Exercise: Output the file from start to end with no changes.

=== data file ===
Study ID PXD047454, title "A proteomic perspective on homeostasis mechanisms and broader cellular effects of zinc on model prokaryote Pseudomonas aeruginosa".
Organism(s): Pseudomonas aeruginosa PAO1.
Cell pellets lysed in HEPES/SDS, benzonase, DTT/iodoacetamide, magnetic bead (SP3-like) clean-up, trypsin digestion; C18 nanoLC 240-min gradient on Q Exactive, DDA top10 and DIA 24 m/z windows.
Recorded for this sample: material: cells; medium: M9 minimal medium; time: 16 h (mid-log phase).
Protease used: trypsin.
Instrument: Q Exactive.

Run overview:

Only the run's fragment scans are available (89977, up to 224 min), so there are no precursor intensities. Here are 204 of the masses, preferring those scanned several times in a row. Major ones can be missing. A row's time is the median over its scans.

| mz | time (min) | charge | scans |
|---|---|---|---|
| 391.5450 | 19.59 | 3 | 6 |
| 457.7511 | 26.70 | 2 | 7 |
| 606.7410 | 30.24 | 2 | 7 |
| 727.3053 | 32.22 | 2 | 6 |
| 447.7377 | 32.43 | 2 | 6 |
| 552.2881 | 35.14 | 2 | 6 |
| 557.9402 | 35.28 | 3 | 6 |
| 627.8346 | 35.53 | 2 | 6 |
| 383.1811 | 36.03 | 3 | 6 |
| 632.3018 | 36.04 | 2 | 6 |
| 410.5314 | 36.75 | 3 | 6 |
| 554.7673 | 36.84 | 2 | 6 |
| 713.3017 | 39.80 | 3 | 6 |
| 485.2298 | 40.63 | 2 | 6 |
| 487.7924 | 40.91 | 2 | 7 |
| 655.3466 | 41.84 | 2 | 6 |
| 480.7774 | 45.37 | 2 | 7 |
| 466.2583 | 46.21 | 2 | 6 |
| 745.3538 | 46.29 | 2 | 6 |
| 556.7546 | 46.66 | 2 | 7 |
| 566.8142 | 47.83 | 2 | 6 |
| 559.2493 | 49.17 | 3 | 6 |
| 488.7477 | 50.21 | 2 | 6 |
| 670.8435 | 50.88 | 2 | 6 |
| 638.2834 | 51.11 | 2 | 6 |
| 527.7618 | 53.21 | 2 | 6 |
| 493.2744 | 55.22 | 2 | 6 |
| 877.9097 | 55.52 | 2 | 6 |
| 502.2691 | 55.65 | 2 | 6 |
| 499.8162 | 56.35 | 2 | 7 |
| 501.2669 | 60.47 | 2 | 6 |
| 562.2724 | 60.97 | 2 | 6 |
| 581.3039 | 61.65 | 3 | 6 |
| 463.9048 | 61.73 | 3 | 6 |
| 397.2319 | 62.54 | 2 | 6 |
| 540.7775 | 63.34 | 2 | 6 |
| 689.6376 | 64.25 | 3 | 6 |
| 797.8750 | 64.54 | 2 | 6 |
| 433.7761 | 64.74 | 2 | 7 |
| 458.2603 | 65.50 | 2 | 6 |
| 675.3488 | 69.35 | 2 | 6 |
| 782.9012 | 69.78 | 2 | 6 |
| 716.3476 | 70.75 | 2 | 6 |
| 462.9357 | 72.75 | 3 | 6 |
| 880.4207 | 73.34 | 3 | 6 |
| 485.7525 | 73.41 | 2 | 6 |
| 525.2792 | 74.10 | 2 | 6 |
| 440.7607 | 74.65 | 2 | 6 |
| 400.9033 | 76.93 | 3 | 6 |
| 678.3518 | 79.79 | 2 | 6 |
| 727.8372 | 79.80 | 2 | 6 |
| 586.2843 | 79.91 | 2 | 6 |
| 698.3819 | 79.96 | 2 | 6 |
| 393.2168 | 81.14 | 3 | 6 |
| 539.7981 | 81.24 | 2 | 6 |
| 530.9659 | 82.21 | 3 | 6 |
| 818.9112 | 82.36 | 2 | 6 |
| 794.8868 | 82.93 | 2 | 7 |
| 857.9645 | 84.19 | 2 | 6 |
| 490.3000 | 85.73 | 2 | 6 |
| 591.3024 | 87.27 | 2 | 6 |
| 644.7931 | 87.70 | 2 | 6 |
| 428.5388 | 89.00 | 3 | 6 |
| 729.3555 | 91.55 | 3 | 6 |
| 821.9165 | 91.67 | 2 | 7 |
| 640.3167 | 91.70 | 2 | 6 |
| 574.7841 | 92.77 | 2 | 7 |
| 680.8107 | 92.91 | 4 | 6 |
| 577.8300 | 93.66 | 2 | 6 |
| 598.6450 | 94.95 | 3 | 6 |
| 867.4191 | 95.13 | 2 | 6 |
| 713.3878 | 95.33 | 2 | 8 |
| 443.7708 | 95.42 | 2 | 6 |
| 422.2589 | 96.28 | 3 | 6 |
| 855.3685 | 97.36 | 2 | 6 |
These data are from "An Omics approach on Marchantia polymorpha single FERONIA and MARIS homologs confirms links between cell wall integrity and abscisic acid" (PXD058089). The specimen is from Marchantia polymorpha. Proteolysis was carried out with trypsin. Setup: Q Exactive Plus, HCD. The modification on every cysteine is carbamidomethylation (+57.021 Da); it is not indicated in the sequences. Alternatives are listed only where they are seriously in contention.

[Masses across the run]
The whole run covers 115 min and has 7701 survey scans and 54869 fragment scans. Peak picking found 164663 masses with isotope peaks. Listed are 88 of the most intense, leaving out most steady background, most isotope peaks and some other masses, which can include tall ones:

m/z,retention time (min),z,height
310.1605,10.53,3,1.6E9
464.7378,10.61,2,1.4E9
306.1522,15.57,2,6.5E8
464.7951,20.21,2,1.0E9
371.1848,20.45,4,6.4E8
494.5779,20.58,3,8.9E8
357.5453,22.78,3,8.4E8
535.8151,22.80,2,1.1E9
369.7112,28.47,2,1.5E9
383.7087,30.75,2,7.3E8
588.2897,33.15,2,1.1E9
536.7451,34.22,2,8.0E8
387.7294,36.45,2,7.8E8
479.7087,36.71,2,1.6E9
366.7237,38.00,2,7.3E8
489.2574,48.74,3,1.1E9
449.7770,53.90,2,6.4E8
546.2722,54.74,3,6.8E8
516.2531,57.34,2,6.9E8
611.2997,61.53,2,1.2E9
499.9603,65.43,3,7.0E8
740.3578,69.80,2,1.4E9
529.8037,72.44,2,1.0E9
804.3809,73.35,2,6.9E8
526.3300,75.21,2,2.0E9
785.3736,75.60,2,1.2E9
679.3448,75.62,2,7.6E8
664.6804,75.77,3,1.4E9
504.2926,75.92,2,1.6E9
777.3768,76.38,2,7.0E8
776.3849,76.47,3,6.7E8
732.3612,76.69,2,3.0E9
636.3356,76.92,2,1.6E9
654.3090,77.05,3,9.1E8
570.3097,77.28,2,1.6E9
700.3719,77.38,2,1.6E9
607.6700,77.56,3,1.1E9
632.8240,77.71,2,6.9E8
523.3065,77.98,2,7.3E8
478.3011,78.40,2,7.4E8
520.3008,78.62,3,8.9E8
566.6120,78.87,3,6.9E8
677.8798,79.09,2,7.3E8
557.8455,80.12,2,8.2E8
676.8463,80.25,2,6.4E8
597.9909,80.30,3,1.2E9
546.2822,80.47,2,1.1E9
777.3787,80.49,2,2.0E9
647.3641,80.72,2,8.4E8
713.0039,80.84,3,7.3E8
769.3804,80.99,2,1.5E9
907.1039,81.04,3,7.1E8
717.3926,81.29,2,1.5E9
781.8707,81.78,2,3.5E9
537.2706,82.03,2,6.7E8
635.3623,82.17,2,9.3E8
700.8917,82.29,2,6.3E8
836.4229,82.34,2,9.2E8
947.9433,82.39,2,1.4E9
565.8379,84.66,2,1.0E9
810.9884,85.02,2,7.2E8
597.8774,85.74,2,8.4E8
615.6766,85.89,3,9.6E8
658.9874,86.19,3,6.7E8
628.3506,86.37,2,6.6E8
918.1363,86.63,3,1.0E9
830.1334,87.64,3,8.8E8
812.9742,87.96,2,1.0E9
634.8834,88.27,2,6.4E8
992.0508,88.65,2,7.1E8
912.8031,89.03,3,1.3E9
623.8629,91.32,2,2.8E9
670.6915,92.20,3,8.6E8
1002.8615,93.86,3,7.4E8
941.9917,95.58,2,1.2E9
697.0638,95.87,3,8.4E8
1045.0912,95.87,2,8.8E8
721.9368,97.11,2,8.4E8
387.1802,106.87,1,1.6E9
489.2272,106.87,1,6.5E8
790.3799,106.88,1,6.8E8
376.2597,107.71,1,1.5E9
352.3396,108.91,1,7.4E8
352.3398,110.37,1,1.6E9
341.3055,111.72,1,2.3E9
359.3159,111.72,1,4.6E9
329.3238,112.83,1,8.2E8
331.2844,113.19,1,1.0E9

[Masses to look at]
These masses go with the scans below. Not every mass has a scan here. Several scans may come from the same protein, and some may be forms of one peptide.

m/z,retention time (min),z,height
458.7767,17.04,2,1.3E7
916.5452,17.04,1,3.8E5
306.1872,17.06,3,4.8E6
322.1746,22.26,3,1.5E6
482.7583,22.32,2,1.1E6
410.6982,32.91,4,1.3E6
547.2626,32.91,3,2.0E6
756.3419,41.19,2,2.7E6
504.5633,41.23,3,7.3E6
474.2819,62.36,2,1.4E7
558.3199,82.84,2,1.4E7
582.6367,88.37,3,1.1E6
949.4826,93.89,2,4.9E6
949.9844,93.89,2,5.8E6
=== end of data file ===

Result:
Study ID PXD047454, title "A proteomic perspective on homeostasis mechanisms and broader cellular effects of zinc on model prokaryote Pseudomonas aeruginosa".
Organism(s): Pseudomonas aeruginosa PAO1.
Cell pellets lysed in HEPES/SDS, benzonase, DTT/iodoacetamide, magnetic bead (SP3-like) clean-up, trypsin digestion; C18 nanoLC 240-min gradient on Q Exactive, DDA top10 and DIA 24 m/z windows.
Recorded for this sample: material: cells; medium: M9 minimal medium; time: 16 h (mid-log phase).
Protease used: trypsin.
Instrument: Q Exactive.

Run overview:

Only the run's fragment scans are available (89977, up to 224 min), so there are no precursor intensities. Here are 204 of the masses, preferring those scanned several times in a row. Major ones can be missing. A row's time is the median over its scans.

| mz | time (min) | charge | scans |
|---|---|---|---|
| 391.5450 | 19.59 | 3 | 6 |
| 457.7511 | 26.70 | 2 | 7 |
| 606.7410 | 30.24 | 2 | 7 |
| 727.3053 | 32.22 | 2 | 6 |
| 447.7377 | 32.43 | 2 | 6 |
| 552.2881 | 35.14 | 2 | 6 |
| 557.9402 | 35.28 | 3 | 6 |
| 627.8346 | 35.53 | 2 | 6 |
| 383.1811 | 36.03 | 3 | 6 |
| 632.3018 | 36.04 | 2 | 6 |
| 410.5314 | 36.75 | 3 | 6 |
| 554.7673 | 36.84 | 2 | 6 |
| 713.3017 | 39.80 | 3 | 6 |
| 485.2298 | 40.63 | 2 | 6 |
| 487.7924 | 40.91 | 2 | 7 |
| 655.3466 | 41.84 | 2 | 6 |
| 480.7774 | 45.37 | 2 | 7 |
| 466.2583 | 46.21 | 2 | 6 |
| 745.3538 | 46.29 | 2 | 6 |
| 556.7546 | 46.66 | 2 | 7 |
| 566.8142 | 47.83 | 2 | 6 |
| 559.2493 | 49.17 | 3 | 6 |
| 488.7477 | 50.21 | 2 | 6 |
| 670.8435 | 50.88 | 2 | 6 |
| 638.2834 | 51.11 | 2 | 6 |
| 527.7618 | 53.21 | 2 | 6 |
| 493.2744 | 55.22 | 2 | 6 |
| 877.9097 | 55.52 | 2 | 6 |
| 502.2691 | 55.65 | 2 | 6 |
| 499.8162 | 56.35 | 2 | 7 |
| 501.2669 | 60.47 | 2 | 6 |
| 562.2724 | 60.97 | 2 | 6 |
| 581.3039 | 61.65 | 3 | 6 |
| 463.9048 | 61.73 | 3 | 6 |
| 397.2319 | 62.54 | 2 | 6 |
| 540.7775 | 63.34 | 2 | 6 |
| 689.6376 | 64.25 | 3 | 6 |
| 797.8750 | 64.54 | 2 | 6 |
| 433.7761 | 64.74 | 2 | 7 |
| 458.2603 | 65.50 | 2 | 6 |
| 675.3488 | 69.35 | 2 | 6 |
| 782.9012 | 69.78 | 2 | 6 |
| 716.3476 | 70.75 | 2 | 6 |
| 462.9357 | 72.75 | 3 | 6 |
| 880.4207 | 73.34 | 3 | 6 |
| 485.7525 | 73.41 | 2 | 6 |
| 525.2792 | 74.10 | 2 | 6 |
| 440.7607 | 74.65 | 2 | 6 |
| 400.9033 | 76.93 | 3 | 6 |
| 678.3518 | 79.79 | 2 | 6 |
| 727.8372 | 79.80 | 2 | 6 |
| 586.2843 | 79.91 | 2 | 6 |
| 698.3819 | 79.96 | 2 | 6 |
| 393.2168 | 81.14 | 3 | 6 |
| 539.7981 | 81.24 | 2 | 6 |
| 530.9659 | 82.21 | 3 | 6 |
| 818.9112 | 82.36 | 2 | 6 |
| 794.8868 | 82.93 | 2 | 7 |
| 857.9645 | 84.19 | 2 | 6 |
| 490.3000 | 85.73 | 2 | 6 |
| 591.3024 | 87.27 | 2 | 6 |
| 644.7931 | 87.70 | 2 | 6 |
| 428.5388 | 89.00 | 3 | 6 |
| 729.3555 | 91.55 | 3 | 6 |
| 821.9165 | 91.67 | 2 | 7 |
| 640.3167 | 91.70 | 2 | 6 |
| 574.7841 | 92.77 | 2 | 7 |
| 680.8107 | 92.91 | 4 | 6 |
| 577.8300 | 93.66 | 2 | 6 |
| 598.6450 | 94.95 | 3 | 6 |
| 867.4191 | 95.13 | 2 | 6 |
| 713.3878 | 95.33 | 2 | 8 |
| 443.7708 | 95.42 | 2 | 6 |
| 422.2589 | 96.28 | 3 | 6 |
| 855.3685 | 97.36 | 2 | 6 |
These data are from "An Omics approach on Marchantia polymorpha single FERONIA and MARIS homologs confirms links between cell wall integrity and abscisic acid" (PXD058089). The specimen is from Marchantia polymorpha. Proteolysis was carried out with trypsin. Setup: Q Exactive Plus, HCD. The modification on every cysteine is carbamidomethylation (+57.021 Da); it is not indicated in the sequences. Alternatives are listed only where they are seriously in contention.

[Masses across the run]
The whole run covers 115 min and has 7701 survey scans and 54869 fragment scans. Peak picking found 164663 masses with isotope peaks. Listed are 88 of the most intense, leaving out most steady background, most isotope peaks and some other masses, which can include tall ones:

m/z,retention time (min),z,height
310.1605,10.53,3,1.6E9
464.7378,10.61,2,1.4E9
306.1522,15.57,2,6.5E8
464.7951,20.21,2,1.0E9
371.1848,20.45,4,6.4E8
494.5779,20.58,3,8.9E8
357.5453,22.78,3,8.4E8
535.8151,22.80,2,1.1E9
369.7112,28.47,2,1.5E9
383.7087,30.75,2,7.3E8
588.2897,33.15,2,1.1E9
536.7451,34.22,2,8.0E8
387.7294,36.45,2,7.8E8
479.7087,36.71,2,1.6E9
366.7237,38.00,2,7.3E8
489.2574,48.74,3,1.1E9
449.7770,53.90,2,6.4E8
546.2722,54.74,3,6.8E8
516.2531,57.34,2,6.9E8
611.2997,61.53,2,1.2E9
499.9603,65.43,3,7.0E8
740.3578,69.80,2,1.4E9
529.8037,72.44,2,1.0E9
804.3809,73.35,2,6.9E8
526.3300,75.21,2,2.0E9
785.3736,75.60,2,1.2E9
679.3448,75.62,2,7.6E8
664.6804,75.77,3,1.4E9
504.2926,75.92,2,1.6E9
777.3768,76.38,2,7.0E8
776.3849,76.47,3,6.7E8
732.3612,76.69,2,3.0E9
636.3356,76.92,2,1.6E9
654.3090,77.05,3,9.1E8
570.3097,77.28,2,1.6E9
700.3719,77.38,2,1.6E9
607.6700,77.56,3,1.1E9
632.8240,77.71,2,6.9E8
523.3065,77.98,2,7.3E8
478.3011,78.40,2,7.4E8
520.3008,78.62,3,8.9E8
566.6120,78.87,3,6.9E8
677.8798,79.09,2,7.3E8
557.8455,80.12,2,8.2E8
676.8463,80.25,2,6.4E8
597.9909,80.30,3,1.2E9
546.2822,80.47,2,1.1E9
777.3787,80.49,2,2.0E9
647.3641,80.72,2,8.4E8
713.0039,80.84,3,7.3E8
769.3804,80.99,2,1.5E9
907.1039,81.04,3,7.1E8
717.3926,81.29,2,1.5E9
781.8707,81.78,2,3.5E9
537.2706,82.03,2,6.7E8
635.3623,82.17,2,9.3E8
700.8917,82.29,2,6.3E8
836.4229,82.34,2,9.2E8
947.9433,82.39,2,1.4E9
565.8379,84.66,2,1.0E9
810.9884,85.02,2,7.2E8
597.8774,85.74,2,8.4E8
615.6766,85.89,3,9.6E8
658.9874,86.19,3,6.7E8
628.3506,86.37,2,6.6E8
918.1363,86.63,3,1.0E9
830.1334,87.64,3,8.8E8
812.9742,87.96,2,1.0E9
634.8834,88.27,2,6.4E8
992.0508,88.65,2,7.1E8
912.8031,89.03,3,1.3E9
623.8629,91.32,2,2.8E9
670.6915,92.20,3,8.6E8
1002.8615,93.86,3,7.4E8
941.9917,95.58,2,1.2E9
697.0638,95.87,3,8.4E8
1045.0912,95.87,2,8.8E8
721.9368,97.11,2,8.4E8
387.1802,106.87,1,1.6E9
489.2272,106.87,1,6.5E8
790.3799,106.88,1,6.8E8
376.2597,107.71,1,1.5E9
352.3396,108.91,1,7.4E8
352.3398,110.37,1,1.6E9
341.3055,111.72,1,2.3E9
359.3159,111.72,1,4.6E9
329.3238,112.83,1,8.2E8
331.2844,113.19,1,1.0E9

[Masses to look at]
These masses go with the scans below. Not every mass has a scan here. Several scans may come from the same protein, and some may be forms of one peptide.

m/z,retention time (min),z,height
458.7767,17.04,2,1.3E7
916.5452,17.04,1,3.8E5
306.1872,17.06,3,4.8E6
322.1746,22.26,3,1.5E6
482.7583,22.32,2,1.1E6
410.6982,32.91,4,1.3E6
547.2626,32.91,3,2.0E6
756.3419,41.19,2,2.7E6
504.5633,41.23,3,7.3E6
474.2819,62.36,2,1.4E7
558.3199,82.84,2,1.4E7
582.6367,88.37,3,1.1E6
949.4826,93.89,2,4.9E6
949.9844,93.89,2,5.8E6